The Washington Post leads with Steve Case's announcement that he's quitting as chairman of AOL Time Warner, effective as of May. Case founded AOL and built it into a behemoth, but AOL has been sucking wind since its much-hyped merger with Time Warner, and a number of board members had been trying to push Case out. Case, who the WP interviewed, said that he decided to resign rather than get involved in a boardroom brawl. USA Today's lead says that the Pentagon will need more time than expected to ramp up for an invasion of Iraq. But not much more: According to USAT, "The timing has now shifted from mid-February to the end of February or early March." The New York Times' lead reminds us that many companies have been forced to pour money into their pension funds, which have been hit hard by the sagging stock market. In the worst shape is General Motors, which put $2.3 billion in its fund last year but is still $19.3 billion in the hole. The Los Angeles Times leads with, and others stuff, hints from the White House that it will consider aid to North Korea if it abandons its nukes program.
The NYT's off-lead says the Pentagon received a specific, credible threat that terrorists planned to bomb a commercial plane ferrying U.S. troops to the Middle East. In response, the Pentagon shared the intel report directly with the relevant commercial airline rather than hand it over to civilian authorities. The Times piece, which is light in the sources department and seems to be based on a quick chat with Pentagon folks, says that the military is now regularly sharing (sanitized) intel with commercial shippers sending troops or military cargo. One question the piece doesn't address: What do law-enforcement officials think about being left outta the loop?
A frontpage piece in the WP says the Pentagon is planning to lobby Congress to exempt the military from various environmental laws. The Pentagon argues that the laws impede training. A report by the GAO, Congress' watchdog agency, found that environmental regulations are indeed shrinking the size of some training ranges (i.e., you can't fire a shell in a spotted-owl neighborhood) but concluded that the Pentagon hasn't shown that the shrinkage has had any impact on readiness.
In a piece that USAT, for some unfathomable reason, drops into the "Life" section (next to a pan of TheBachelorette), the paper reports that California's state health department has developed an effective, albeit small-scale, antidote to botulinum, that scary nerve agent that 1) Saddam probably has and 2) the Pentagon is freaking out about and says it's not prepared to counter. Problem is, California Gov. Gray Davis, who's combating a mega-deficit, has proposed cutting the program.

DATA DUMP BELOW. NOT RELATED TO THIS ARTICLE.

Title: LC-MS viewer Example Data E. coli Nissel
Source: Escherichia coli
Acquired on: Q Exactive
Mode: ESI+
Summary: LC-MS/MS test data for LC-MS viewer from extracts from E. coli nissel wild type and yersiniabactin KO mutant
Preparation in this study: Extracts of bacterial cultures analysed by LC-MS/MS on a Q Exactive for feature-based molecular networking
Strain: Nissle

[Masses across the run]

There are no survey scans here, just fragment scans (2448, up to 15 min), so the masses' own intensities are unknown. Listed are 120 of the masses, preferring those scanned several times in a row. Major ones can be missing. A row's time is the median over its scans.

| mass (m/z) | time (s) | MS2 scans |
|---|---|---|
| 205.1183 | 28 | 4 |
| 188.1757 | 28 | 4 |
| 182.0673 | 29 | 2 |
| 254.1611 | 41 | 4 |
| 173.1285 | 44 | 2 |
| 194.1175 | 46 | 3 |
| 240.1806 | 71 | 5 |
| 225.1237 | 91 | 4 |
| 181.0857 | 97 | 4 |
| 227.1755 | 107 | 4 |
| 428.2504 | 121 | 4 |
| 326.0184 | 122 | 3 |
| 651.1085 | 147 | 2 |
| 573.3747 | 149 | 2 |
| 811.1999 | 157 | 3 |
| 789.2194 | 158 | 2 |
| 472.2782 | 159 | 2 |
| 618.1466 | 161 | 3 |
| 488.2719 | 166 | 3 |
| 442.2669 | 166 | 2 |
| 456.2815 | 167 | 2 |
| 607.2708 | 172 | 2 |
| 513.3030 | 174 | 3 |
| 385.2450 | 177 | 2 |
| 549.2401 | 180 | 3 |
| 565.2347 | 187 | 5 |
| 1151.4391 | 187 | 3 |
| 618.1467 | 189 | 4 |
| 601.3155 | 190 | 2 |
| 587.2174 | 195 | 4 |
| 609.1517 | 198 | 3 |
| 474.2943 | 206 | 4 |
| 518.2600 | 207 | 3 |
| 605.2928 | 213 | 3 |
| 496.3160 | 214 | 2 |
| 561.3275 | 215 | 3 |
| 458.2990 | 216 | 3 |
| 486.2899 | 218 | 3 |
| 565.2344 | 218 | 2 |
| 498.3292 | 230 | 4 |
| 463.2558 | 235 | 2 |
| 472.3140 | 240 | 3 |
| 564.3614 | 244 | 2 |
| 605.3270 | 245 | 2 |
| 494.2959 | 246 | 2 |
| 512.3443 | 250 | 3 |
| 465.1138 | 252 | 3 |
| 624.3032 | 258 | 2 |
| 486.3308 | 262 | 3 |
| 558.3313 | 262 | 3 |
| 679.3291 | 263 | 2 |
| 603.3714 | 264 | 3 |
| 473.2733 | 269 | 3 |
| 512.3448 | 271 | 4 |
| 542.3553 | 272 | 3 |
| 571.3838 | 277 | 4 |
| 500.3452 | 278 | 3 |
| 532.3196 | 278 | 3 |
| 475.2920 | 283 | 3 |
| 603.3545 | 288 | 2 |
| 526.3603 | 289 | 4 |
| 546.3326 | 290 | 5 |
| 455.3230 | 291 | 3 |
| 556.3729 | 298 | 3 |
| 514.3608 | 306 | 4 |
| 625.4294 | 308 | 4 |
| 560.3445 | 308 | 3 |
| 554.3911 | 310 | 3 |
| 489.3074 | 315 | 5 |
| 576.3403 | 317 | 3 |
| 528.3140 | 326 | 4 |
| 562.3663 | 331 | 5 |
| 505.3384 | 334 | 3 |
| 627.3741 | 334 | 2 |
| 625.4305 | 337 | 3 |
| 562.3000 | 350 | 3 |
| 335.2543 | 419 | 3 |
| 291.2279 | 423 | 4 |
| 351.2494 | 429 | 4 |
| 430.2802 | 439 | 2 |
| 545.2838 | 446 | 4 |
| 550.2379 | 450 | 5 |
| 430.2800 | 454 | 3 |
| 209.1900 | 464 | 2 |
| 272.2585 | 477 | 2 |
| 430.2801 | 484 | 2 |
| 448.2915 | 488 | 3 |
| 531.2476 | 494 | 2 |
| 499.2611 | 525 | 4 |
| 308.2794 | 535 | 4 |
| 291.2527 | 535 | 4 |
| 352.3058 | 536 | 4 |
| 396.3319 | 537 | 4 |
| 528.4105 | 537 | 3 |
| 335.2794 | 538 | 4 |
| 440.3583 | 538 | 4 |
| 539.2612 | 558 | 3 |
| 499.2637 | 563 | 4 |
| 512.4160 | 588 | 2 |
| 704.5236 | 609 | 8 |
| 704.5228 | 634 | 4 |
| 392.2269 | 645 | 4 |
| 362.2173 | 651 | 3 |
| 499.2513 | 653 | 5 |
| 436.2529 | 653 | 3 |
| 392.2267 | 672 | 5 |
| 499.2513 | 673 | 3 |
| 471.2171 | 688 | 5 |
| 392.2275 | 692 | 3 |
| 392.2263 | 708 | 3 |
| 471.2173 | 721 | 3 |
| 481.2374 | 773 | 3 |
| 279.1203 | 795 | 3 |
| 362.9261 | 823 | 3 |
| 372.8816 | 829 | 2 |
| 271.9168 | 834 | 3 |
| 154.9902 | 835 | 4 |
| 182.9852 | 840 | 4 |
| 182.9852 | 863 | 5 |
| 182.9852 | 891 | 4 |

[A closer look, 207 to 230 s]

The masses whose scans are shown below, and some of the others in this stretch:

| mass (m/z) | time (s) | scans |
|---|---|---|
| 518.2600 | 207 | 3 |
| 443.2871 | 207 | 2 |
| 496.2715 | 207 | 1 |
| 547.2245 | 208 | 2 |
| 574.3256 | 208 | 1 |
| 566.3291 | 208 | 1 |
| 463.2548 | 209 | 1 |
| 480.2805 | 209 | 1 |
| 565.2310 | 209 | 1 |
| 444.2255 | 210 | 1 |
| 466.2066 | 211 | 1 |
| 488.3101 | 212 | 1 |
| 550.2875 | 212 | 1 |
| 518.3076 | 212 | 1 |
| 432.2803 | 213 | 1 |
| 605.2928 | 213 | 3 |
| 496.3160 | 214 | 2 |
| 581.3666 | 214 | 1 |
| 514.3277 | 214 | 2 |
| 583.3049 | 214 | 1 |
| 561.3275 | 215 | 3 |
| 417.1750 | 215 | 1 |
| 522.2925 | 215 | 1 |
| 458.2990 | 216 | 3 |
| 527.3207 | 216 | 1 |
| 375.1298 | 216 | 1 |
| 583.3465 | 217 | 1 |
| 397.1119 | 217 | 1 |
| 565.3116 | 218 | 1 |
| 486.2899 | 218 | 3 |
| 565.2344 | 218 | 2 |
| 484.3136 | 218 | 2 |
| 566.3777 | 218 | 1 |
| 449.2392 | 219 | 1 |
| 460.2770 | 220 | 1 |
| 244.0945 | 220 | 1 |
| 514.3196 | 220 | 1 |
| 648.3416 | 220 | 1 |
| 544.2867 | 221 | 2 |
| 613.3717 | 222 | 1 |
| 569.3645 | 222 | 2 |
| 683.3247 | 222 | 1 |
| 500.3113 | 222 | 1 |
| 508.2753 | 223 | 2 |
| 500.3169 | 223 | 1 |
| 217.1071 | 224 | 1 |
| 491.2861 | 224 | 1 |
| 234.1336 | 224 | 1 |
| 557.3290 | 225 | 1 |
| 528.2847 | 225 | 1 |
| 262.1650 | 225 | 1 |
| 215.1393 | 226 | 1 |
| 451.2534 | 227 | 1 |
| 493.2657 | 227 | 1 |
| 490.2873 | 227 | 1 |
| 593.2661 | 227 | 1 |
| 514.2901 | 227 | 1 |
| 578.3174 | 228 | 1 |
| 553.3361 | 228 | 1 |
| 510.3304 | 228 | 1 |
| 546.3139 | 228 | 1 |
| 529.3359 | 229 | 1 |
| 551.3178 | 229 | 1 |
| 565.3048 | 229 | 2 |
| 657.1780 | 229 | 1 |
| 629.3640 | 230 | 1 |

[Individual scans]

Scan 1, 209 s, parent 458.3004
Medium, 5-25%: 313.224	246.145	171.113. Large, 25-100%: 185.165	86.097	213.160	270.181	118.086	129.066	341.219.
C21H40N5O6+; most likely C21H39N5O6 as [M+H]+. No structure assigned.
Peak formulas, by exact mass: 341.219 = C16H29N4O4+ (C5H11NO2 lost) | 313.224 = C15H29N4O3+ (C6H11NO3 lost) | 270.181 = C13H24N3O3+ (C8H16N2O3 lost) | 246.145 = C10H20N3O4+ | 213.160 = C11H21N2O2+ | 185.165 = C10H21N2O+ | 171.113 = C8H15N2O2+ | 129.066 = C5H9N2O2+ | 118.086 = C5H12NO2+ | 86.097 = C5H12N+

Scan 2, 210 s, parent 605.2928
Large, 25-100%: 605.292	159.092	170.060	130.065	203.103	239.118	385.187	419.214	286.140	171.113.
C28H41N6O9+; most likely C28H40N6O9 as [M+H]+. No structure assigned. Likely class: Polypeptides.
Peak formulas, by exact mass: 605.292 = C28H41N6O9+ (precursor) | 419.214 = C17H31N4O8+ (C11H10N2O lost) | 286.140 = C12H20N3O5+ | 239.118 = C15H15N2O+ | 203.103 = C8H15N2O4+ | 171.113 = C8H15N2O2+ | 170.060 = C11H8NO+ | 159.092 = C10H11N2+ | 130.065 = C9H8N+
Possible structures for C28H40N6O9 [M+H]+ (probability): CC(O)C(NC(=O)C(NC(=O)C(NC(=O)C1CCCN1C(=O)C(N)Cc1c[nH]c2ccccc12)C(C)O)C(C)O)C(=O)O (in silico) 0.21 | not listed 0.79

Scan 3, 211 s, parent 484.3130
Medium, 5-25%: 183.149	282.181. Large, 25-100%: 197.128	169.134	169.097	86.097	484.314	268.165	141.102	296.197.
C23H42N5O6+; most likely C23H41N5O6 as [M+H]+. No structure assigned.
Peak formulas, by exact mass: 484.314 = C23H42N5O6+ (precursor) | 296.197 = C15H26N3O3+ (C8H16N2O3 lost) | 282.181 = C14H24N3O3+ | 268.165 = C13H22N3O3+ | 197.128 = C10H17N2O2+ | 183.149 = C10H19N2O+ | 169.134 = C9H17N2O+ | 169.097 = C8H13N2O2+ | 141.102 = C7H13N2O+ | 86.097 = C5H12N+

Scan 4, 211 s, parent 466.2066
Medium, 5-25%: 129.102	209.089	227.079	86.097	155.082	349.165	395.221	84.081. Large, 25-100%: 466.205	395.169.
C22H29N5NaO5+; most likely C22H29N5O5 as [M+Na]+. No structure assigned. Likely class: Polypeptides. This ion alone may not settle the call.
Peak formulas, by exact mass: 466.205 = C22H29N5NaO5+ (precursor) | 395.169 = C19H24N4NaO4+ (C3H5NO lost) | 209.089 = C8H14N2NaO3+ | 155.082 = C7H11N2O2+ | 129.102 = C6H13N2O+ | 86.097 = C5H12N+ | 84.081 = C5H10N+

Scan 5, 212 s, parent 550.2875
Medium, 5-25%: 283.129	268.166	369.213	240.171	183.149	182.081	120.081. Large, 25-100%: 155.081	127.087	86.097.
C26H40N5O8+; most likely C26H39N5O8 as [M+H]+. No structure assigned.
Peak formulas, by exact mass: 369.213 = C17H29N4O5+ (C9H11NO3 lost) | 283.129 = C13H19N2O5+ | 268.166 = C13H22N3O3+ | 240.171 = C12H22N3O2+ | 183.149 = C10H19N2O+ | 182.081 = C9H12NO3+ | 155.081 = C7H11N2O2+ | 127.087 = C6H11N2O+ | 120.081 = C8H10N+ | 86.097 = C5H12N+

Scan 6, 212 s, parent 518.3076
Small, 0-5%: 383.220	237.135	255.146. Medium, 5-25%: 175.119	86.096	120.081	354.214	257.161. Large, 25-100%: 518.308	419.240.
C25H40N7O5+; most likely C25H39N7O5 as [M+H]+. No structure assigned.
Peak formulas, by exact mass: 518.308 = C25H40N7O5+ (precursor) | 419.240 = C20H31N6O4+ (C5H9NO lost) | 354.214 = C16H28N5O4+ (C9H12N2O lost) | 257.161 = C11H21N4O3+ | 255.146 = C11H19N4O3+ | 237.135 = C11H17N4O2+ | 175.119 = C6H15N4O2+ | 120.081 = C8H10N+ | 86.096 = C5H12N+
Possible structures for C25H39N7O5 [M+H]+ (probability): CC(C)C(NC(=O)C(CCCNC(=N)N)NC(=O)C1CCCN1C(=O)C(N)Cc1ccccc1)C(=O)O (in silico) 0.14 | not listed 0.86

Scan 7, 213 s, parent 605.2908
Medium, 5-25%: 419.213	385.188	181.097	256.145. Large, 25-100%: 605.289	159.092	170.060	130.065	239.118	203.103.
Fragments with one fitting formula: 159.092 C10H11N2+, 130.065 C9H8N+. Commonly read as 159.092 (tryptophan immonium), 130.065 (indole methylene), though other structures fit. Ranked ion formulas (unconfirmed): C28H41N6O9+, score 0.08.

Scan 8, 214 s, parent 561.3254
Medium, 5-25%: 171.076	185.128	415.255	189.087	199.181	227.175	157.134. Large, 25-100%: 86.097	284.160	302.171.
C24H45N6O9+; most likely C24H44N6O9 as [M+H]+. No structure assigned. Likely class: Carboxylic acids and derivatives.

An above-the-fold Post piece says that Republican House leaders, namely Speaker Dennis Hastert and Majority Leader Tom DeLay, are tightening their rein on power and pushing rank-and-file GOP reps to get in step. Tops among the changes: Committee chairmanships are no longer based on seniority; instead Hastert and DeLay now decide who will get them.
Despite the WP's assertion that the chairmanship change has been "little noticed," the NYT noted the move in a front-page piece last month. Meanwhile, both papers suggest that something untoward is happening. (WP: "Hastert and DeLay circumvented the seniority system to reward their most loyal allies with important chairmanships.") Slate's Jack Shafer doesn't buy it.
Remember the tanker that sank off Spain's coast two months ago? A piece inside USAT says it's still leaking oil, and unless something is done about it the sludge will continue seeping for years. "It is the biggest environmental catastrophe ever to hit Spain—or Europe—and the human damage is far worse than the Valdez," said one (perhaps overwrought?) researcher. So long as the stuff keeps leaking, the fishing industry off the coast of Galicia will be out of commission. The papers have had scant coverage of the spill, which has apparently outlived its 15 minutes as the Big Story. (Pedantic, double-negative, reminder: Just because a story is slow-moving, doesn't mean it's not important.)
A front-page piece in the LAT details the U.S.'s newly cozy relationship with a number of corrupt West African countries that have a bunch of oil. The piece, which was filed from Washington and doesn't have much detail, says that human-rights folks are pushing the Bush administration to tie oil deals to accountability and improved governance. (In other words, the hoped-for message: Stop stealing oil money from your own citizens.)
Everybody notes that nine Palestinians and two Israelis were killed in various incidents in Israel and the occupied territories. Two Palestinian gunmen were killed as they tried to cross the border from Egypt to Israel. In another incident, Israeli helicopters botched a "targeted killing" and hit a car, killing two civilians.
The LAT's Ron Brownstein eviscerates Bush's proposed tax cuts:
Old question: What did you do in the war, Daddy?
New answer: I pocketed a large tax cut, honey.
And then I passed the bill for the war on to you.
Breaking news! The LAT's Web site reports, "N. KOREA FACILITY RAISES CONCERN: The Yongbyon nuclear complex, deactivated in 1994, is enjoying a resurgence."
Get Today's Papers free in your mailbox.